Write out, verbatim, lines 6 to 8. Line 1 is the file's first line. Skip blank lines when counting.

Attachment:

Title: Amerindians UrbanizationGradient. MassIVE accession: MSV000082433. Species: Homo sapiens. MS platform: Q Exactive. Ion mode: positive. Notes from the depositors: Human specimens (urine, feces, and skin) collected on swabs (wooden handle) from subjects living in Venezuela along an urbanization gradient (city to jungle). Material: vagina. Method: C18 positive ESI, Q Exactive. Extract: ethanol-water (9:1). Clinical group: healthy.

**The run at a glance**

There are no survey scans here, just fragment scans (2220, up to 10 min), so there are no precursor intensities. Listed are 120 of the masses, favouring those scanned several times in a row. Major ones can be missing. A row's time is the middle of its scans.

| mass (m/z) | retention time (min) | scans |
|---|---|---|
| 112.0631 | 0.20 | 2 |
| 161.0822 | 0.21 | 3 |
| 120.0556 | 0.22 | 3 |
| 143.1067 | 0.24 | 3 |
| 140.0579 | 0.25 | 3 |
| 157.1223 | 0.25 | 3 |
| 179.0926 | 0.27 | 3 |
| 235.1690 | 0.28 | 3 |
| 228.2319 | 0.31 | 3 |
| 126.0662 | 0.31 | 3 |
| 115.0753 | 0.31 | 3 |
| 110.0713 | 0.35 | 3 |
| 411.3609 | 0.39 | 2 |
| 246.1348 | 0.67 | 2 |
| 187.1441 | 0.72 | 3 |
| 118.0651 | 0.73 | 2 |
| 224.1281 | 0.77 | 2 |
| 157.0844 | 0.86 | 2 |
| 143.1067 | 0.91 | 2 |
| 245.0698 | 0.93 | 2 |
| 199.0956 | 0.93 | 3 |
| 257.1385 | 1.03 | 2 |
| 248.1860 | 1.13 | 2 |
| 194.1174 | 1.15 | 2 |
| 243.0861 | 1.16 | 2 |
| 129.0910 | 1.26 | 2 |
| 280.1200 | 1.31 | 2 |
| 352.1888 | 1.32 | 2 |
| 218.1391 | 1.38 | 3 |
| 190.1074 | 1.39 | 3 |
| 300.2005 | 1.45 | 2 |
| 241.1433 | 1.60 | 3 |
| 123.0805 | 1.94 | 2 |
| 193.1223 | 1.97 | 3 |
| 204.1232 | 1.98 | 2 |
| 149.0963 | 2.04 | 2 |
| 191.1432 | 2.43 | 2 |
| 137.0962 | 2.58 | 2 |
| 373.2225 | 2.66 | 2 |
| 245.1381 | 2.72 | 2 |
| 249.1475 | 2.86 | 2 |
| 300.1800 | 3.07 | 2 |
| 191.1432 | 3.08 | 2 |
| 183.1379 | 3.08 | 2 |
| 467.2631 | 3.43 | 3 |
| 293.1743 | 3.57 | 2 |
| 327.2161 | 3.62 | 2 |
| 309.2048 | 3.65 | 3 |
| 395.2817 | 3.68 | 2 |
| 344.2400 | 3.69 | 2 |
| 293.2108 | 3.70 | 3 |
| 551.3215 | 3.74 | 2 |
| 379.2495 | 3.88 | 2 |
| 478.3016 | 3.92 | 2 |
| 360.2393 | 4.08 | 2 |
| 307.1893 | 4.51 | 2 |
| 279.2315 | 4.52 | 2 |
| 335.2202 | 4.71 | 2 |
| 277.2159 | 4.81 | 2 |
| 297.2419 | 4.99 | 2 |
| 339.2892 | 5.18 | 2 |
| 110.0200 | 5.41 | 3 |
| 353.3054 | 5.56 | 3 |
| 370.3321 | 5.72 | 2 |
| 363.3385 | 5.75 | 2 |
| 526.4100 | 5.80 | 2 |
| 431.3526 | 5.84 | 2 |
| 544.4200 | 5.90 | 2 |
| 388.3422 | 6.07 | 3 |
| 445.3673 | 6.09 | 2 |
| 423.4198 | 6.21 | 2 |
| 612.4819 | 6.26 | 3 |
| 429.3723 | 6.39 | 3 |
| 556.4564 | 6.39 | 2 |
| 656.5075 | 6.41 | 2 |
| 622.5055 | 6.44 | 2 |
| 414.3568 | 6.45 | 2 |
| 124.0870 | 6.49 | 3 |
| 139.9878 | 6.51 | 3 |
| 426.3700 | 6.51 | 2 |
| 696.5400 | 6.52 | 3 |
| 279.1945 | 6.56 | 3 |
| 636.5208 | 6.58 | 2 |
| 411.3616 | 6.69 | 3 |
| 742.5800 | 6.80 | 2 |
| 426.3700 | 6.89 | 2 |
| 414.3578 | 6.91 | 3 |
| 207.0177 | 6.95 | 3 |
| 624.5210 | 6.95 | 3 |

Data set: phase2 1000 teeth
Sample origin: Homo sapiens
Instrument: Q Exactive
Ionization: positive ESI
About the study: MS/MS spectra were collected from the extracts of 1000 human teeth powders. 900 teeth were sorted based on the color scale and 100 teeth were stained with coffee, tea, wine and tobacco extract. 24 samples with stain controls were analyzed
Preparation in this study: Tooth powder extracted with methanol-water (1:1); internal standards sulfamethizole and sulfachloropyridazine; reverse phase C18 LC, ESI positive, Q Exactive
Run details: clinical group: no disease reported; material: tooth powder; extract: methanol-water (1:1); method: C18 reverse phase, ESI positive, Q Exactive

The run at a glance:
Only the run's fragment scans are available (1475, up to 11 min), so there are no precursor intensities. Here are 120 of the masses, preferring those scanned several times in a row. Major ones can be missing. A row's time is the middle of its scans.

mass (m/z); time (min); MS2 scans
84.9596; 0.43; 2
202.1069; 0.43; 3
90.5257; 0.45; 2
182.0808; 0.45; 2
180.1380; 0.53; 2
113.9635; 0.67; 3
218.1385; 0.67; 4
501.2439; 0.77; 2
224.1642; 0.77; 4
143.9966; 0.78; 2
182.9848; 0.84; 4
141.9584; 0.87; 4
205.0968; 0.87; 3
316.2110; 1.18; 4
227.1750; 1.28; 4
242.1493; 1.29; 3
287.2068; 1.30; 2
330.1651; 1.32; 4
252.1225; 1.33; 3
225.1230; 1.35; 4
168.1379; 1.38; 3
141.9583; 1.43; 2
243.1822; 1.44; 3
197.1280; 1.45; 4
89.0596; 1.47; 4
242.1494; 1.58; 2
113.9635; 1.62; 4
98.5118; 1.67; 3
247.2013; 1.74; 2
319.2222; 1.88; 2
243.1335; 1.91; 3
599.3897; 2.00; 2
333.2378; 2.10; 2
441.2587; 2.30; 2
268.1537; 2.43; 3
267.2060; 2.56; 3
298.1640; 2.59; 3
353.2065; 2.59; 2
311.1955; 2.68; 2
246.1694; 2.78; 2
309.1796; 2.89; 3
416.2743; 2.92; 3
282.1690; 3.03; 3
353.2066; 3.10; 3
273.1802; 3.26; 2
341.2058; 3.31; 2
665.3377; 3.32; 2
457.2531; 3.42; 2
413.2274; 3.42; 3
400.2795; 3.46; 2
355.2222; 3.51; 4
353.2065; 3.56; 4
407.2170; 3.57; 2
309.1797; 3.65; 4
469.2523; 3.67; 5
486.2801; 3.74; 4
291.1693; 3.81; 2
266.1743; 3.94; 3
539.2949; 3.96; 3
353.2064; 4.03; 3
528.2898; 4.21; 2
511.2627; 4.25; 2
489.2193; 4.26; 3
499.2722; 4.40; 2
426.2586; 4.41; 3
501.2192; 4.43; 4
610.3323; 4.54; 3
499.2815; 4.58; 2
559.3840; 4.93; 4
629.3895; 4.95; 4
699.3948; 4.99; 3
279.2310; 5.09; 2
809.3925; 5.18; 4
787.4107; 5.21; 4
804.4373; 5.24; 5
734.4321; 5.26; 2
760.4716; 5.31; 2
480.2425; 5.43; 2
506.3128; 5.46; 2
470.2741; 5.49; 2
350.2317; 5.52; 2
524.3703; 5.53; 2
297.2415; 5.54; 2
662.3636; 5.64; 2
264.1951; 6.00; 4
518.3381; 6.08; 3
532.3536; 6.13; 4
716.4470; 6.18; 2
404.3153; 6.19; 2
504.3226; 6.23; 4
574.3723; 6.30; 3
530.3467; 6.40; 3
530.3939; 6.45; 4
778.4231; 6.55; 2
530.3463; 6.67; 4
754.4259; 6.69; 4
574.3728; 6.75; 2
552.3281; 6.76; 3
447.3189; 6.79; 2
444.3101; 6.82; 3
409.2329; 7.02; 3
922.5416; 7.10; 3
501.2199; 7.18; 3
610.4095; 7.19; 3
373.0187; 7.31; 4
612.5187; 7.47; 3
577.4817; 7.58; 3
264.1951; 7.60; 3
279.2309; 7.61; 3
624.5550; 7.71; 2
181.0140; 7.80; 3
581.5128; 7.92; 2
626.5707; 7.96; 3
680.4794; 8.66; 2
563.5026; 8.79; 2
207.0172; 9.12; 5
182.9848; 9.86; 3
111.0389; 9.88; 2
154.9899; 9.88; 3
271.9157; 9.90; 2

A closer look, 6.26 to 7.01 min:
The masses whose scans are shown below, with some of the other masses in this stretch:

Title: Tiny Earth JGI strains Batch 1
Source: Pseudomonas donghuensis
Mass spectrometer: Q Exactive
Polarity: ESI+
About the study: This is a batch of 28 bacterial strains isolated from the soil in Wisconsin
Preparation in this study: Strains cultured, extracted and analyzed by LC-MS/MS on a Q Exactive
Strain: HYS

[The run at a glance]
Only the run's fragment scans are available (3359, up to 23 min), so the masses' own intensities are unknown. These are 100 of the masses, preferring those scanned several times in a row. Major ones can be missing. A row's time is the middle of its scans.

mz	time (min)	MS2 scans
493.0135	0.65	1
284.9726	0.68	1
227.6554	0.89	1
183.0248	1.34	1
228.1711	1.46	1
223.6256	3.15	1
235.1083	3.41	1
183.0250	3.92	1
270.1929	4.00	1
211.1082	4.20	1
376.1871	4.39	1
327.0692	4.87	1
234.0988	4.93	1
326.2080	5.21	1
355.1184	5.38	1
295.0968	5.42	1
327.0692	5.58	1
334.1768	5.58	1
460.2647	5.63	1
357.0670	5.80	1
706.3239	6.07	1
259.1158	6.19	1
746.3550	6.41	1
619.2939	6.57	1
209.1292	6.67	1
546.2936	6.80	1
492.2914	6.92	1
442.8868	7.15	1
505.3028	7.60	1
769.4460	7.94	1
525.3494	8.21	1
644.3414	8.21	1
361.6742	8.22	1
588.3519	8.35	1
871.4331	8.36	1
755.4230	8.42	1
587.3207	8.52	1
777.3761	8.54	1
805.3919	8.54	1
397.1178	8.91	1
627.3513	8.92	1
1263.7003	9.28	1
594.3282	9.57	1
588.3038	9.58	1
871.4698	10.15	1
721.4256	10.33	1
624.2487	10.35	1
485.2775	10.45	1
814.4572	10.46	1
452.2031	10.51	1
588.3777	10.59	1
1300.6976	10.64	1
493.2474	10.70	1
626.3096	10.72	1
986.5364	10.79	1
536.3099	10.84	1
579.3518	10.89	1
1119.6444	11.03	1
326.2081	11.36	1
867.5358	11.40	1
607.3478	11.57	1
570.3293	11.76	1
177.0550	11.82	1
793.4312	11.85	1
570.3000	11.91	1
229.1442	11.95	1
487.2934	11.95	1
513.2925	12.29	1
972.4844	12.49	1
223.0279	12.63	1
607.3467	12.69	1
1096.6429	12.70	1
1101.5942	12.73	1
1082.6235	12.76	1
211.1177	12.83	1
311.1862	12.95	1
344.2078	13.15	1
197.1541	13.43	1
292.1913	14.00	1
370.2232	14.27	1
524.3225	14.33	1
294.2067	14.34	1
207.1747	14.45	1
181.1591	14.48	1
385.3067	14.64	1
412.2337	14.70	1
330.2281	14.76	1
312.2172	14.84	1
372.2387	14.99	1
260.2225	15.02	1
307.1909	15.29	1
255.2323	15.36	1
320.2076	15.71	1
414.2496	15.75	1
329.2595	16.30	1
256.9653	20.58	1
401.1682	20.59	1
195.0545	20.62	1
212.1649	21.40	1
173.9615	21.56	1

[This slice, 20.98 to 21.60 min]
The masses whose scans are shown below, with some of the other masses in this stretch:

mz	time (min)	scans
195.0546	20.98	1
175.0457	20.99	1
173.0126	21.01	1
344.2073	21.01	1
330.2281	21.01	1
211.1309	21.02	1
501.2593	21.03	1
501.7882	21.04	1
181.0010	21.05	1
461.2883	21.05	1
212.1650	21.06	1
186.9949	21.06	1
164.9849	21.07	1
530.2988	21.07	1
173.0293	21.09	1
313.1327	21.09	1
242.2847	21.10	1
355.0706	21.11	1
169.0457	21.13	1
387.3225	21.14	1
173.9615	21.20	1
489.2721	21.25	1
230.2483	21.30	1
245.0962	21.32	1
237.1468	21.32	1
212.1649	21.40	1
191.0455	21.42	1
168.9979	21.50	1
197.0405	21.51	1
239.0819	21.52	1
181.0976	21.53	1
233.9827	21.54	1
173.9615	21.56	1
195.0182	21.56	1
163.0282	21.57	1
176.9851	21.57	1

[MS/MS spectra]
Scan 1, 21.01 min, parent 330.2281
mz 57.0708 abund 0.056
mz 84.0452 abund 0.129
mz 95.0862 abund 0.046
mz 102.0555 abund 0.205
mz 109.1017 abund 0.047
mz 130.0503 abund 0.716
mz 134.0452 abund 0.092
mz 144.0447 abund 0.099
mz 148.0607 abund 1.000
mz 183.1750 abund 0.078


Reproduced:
| 112.0631 | 0.20 | 2 |
| 161.0822 | 0.21 | 3 |
| 120.0556 | 0.22 | 3 |